Although short-lived, as an incorporated town, McCarthyville was a rousing community in the tradition of the early West. This community grew up, lived, and died in a period of only 3 years.
McCarthyville was founded in 1890 by Eugene McCarthy, a young man of only 20 years. While in the area locating railroad tie timber, he found a level area five miles west of Marias Pass. The railroad ties were for use in building the Great Northern Railroad tracks through this area of the Rocky Mountains. McCarthy wanted to file on railroad land, but there were two things that created a problem: (1) the land was unsurveyed, and (2) McCarthy was not of age. He got around both obstacles by filing a "Declaration of Occupancy." It was the only land west of the divide for many miles that was suitable in size or topography for a railroad construction camp site. McCarthy knew this.
The railroad construction contractors, Shepard and Seims, wanted this site for a work camp. They disputed McCarthy's rights to the land and threatened to take it to court, but a compromise was achieved by dividing the area; McCarthy was to build the town on one side of the creek and the contractor on the other side.
The townsite was plotted and sales made; soon a town of 1,000 residents sprang up. The town was incorporated because the State law prohibited the sale of liquor within 2 miles of a construction camp except within the city limits of an incorporated city. McCarthy was elected mayor; and for 18 months, the town flourished.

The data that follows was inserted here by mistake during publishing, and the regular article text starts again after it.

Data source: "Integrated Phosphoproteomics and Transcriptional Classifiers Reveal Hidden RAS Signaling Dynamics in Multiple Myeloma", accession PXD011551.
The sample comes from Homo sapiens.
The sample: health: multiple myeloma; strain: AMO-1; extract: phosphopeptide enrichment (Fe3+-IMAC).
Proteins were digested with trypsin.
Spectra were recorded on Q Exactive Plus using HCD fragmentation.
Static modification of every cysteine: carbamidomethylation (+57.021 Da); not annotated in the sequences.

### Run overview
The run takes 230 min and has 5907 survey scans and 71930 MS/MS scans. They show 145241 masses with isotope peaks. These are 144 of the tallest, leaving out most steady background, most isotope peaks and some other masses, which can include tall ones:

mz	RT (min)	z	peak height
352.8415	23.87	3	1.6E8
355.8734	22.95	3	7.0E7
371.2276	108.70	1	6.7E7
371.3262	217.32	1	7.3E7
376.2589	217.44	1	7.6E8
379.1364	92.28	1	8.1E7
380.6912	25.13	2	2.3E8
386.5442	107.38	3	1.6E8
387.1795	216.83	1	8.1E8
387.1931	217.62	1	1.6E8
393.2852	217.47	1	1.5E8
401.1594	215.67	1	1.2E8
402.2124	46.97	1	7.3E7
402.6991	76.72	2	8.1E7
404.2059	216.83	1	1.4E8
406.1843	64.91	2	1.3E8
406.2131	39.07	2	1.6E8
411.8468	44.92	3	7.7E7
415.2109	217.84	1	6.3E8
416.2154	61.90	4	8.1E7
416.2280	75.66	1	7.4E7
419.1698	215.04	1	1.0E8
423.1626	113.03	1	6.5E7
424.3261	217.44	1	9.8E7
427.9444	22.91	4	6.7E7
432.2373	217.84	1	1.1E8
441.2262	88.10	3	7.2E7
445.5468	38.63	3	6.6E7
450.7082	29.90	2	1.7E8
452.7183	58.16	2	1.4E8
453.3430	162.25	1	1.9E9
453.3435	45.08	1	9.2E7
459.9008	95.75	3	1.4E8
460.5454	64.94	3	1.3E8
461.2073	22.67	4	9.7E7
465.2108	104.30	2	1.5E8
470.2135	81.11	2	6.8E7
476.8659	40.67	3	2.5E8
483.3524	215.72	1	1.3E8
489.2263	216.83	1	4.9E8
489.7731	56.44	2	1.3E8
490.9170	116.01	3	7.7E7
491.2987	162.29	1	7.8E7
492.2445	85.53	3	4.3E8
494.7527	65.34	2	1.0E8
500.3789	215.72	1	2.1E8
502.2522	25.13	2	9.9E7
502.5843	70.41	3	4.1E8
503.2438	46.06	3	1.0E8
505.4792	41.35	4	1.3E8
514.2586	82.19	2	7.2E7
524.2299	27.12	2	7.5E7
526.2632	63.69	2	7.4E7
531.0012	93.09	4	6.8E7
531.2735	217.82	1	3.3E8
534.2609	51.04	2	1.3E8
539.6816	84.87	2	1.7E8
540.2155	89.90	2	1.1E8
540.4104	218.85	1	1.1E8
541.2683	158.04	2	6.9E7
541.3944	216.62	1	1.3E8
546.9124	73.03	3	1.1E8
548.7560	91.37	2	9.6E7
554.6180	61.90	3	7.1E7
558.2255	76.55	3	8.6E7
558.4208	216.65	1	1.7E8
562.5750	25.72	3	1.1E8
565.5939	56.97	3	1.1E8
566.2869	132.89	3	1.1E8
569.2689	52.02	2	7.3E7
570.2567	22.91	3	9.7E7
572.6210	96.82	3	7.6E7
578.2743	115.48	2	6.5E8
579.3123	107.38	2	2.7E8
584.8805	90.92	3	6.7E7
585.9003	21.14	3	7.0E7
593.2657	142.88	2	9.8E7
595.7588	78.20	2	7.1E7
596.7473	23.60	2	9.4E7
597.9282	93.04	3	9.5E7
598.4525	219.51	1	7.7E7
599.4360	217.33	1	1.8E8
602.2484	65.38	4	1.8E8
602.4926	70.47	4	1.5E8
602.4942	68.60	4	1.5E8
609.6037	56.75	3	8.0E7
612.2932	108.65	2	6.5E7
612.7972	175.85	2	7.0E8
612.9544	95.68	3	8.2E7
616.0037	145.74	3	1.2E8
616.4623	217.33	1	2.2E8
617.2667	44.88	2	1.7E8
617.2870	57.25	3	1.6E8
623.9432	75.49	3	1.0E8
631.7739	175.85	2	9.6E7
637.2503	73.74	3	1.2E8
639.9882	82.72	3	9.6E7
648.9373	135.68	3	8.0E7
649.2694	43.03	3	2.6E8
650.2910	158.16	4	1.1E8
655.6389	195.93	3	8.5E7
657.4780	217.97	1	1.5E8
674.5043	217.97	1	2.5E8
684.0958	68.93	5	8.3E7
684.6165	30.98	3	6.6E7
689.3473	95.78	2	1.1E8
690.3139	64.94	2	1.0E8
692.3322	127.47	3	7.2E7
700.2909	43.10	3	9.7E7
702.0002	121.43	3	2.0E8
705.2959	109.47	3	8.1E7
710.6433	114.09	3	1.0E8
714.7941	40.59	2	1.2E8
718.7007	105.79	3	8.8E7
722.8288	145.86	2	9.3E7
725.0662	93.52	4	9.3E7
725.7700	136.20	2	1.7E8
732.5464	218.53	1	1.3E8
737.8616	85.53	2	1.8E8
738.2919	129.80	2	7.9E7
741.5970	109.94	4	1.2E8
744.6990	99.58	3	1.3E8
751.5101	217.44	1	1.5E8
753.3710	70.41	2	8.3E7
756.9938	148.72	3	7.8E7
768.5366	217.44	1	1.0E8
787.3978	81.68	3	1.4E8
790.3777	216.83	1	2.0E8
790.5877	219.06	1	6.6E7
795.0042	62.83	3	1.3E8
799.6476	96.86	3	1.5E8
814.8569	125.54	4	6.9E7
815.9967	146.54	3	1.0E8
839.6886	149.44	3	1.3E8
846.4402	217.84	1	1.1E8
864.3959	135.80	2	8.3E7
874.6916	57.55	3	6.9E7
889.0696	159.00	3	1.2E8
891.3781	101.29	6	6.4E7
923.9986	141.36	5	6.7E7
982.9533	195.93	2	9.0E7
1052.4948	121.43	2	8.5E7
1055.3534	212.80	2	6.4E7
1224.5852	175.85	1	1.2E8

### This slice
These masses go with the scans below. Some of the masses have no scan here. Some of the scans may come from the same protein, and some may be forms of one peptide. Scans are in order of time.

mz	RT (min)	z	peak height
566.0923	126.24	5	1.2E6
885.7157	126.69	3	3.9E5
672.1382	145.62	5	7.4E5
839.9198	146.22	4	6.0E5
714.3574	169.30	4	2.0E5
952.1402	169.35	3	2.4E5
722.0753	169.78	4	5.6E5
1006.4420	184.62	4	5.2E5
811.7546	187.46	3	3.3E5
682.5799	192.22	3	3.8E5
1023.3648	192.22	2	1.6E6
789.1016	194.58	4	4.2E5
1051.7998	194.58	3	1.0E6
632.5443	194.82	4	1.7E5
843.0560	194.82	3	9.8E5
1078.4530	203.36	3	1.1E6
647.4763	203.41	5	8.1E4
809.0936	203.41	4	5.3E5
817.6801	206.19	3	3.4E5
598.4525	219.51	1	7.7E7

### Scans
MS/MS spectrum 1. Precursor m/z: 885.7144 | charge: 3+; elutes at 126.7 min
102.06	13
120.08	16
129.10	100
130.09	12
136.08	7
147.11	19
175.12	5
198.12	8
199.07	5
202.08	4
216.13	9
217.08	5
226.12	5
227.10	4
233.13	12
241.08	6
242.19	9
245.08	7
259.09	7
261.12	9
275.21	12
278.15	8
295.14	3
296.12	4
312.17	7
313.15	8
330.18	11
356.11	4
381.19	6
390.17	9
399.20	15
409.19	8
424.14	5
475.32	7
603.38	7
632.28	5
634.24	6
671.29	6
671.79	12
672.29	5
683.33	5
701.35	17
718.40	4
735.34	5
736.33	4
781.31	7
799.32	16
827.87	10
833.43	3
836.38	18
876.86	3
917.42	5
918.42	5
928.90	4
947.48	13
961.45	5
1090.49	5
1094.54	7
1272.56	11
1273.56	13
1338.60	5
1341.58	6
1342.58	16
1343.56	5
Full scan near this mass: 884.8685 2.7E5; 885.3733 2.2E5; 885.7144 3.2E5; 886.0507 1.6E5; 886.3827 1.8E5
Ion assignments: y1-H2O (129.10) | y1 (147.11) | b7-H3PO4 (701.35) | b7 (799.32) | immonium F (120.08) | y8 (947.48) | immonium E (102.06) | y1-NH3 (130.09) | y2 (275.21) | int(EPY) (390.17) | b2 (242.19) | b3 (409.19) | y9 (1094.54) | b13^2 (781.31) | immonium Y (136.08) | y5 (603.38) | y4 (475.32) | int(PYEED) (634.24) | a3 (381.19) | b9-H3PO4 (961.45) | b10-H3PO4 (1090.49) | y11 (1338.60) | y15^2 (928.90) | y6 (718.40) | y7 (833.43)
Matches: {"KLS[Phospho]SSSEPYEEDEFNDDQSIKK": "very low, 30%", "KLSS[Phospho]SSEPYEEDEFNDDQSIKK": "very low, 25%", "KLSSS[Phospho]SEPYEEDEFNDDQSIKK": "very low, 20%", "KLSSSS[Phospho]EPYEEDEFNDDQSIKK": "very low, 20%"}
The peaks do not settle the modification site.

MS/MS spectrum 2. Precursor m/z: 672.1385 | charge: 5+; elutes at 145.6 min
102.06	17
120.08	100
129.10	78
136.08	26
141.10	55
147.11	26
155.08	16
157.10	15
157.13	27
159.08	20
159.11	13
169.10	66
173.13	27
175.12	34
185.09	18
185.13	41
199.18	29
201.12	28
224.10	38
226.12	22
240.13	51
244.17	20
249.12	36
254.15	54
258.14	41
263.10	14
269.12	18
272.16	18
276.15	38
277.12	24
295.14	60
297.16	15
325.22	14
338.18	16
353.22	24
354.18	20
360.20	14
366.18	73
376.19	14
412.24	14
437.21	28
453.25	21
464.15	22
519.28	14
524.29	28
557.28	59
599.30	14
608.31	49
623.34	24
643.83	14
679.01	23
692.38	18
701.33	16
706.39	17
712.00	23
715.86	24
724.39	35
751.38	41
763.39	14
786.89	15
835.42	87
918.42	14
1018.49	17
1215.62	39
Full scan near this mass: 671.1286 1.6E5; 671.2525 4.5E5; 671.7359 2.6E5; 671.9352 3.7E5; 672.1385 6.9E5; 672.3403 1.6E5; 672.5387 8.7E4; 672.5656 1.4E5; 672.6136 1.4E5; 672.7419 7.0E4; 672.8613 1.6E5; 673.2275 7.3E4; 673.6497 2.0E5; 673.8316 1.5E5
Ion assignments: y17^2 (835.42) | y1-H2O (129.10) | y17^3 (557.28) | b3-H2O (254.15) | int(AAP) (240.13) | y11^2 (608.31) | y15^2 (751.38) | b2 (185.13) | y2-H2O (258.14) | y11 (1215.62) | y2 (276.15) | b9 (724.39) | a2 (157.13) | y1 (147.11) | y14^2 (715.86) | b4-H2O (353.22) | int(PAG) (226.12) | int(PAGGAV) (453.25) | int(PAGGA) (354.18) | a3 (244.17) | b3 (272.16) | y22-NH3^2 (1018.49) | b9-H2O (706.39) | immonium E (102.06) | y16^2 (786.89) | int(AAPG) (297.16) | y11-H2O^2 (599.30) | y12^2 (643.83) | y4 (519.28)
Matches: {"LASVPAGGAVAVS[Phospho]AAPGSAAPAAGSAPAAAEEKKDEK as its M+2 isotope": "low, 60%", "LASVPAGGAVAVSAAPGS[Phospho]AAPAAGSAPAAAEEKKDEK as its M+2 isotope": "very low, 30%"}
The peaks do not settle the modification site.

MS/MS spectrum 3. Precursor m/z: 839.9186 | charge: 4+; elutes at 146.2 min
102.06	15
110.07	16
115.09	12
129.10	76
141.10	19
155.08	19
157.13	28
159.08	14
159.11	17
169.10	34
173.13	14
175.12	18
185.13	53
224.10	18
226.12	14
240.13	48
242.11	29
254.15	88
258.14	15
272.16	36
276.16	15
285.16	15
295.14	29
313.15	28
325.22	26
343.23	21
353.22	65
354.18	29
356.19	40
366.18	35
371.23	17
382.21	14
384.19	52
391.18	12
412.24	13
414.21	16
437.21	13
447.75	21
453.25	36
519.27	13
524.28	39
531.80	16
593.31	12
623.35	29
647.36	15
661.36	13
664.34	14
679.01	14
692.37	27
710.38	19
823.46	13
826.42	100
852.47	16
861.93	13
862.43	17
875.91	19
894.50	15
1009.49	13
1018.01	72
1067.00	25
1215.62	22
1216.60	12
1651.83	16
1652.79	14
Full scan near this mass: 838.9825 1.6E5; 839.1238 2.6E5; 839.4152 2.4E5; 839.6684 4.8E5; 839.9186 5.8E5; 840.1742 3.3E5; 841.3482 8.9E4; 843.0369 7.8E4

It was in McCarthyville that "Slippery Bill" Morrison earned his reputation as a gambler and a man who could live by his wits. The town supported a hospital and a post office. The post office was operated by a merchant named Jacobs.
The community flourished. It reached its height of notoriety in the summer and fall of 1891. As the rails moved on, there was nothing to support the community. It soon became deserted. Now, more than 70 years later, it is almost forgotten. Eugene remained in the Flathead. For 26 years, until his death about 1941, McCarthy was Justice of the Peace in Kalispell.
McCarthyville was a rough town. Many men died from disease and brawls. A cemetery was laid out, and over 100 people are buried in this plot. The cemetery is north of the townsite, on the slope of the hill about half way from the tunnel and the curve in the track that turns north into the siding at Fielding. It is on Forest Service land.
Duncan McCarthy, Eugene McCarthy's son, provided most of this information.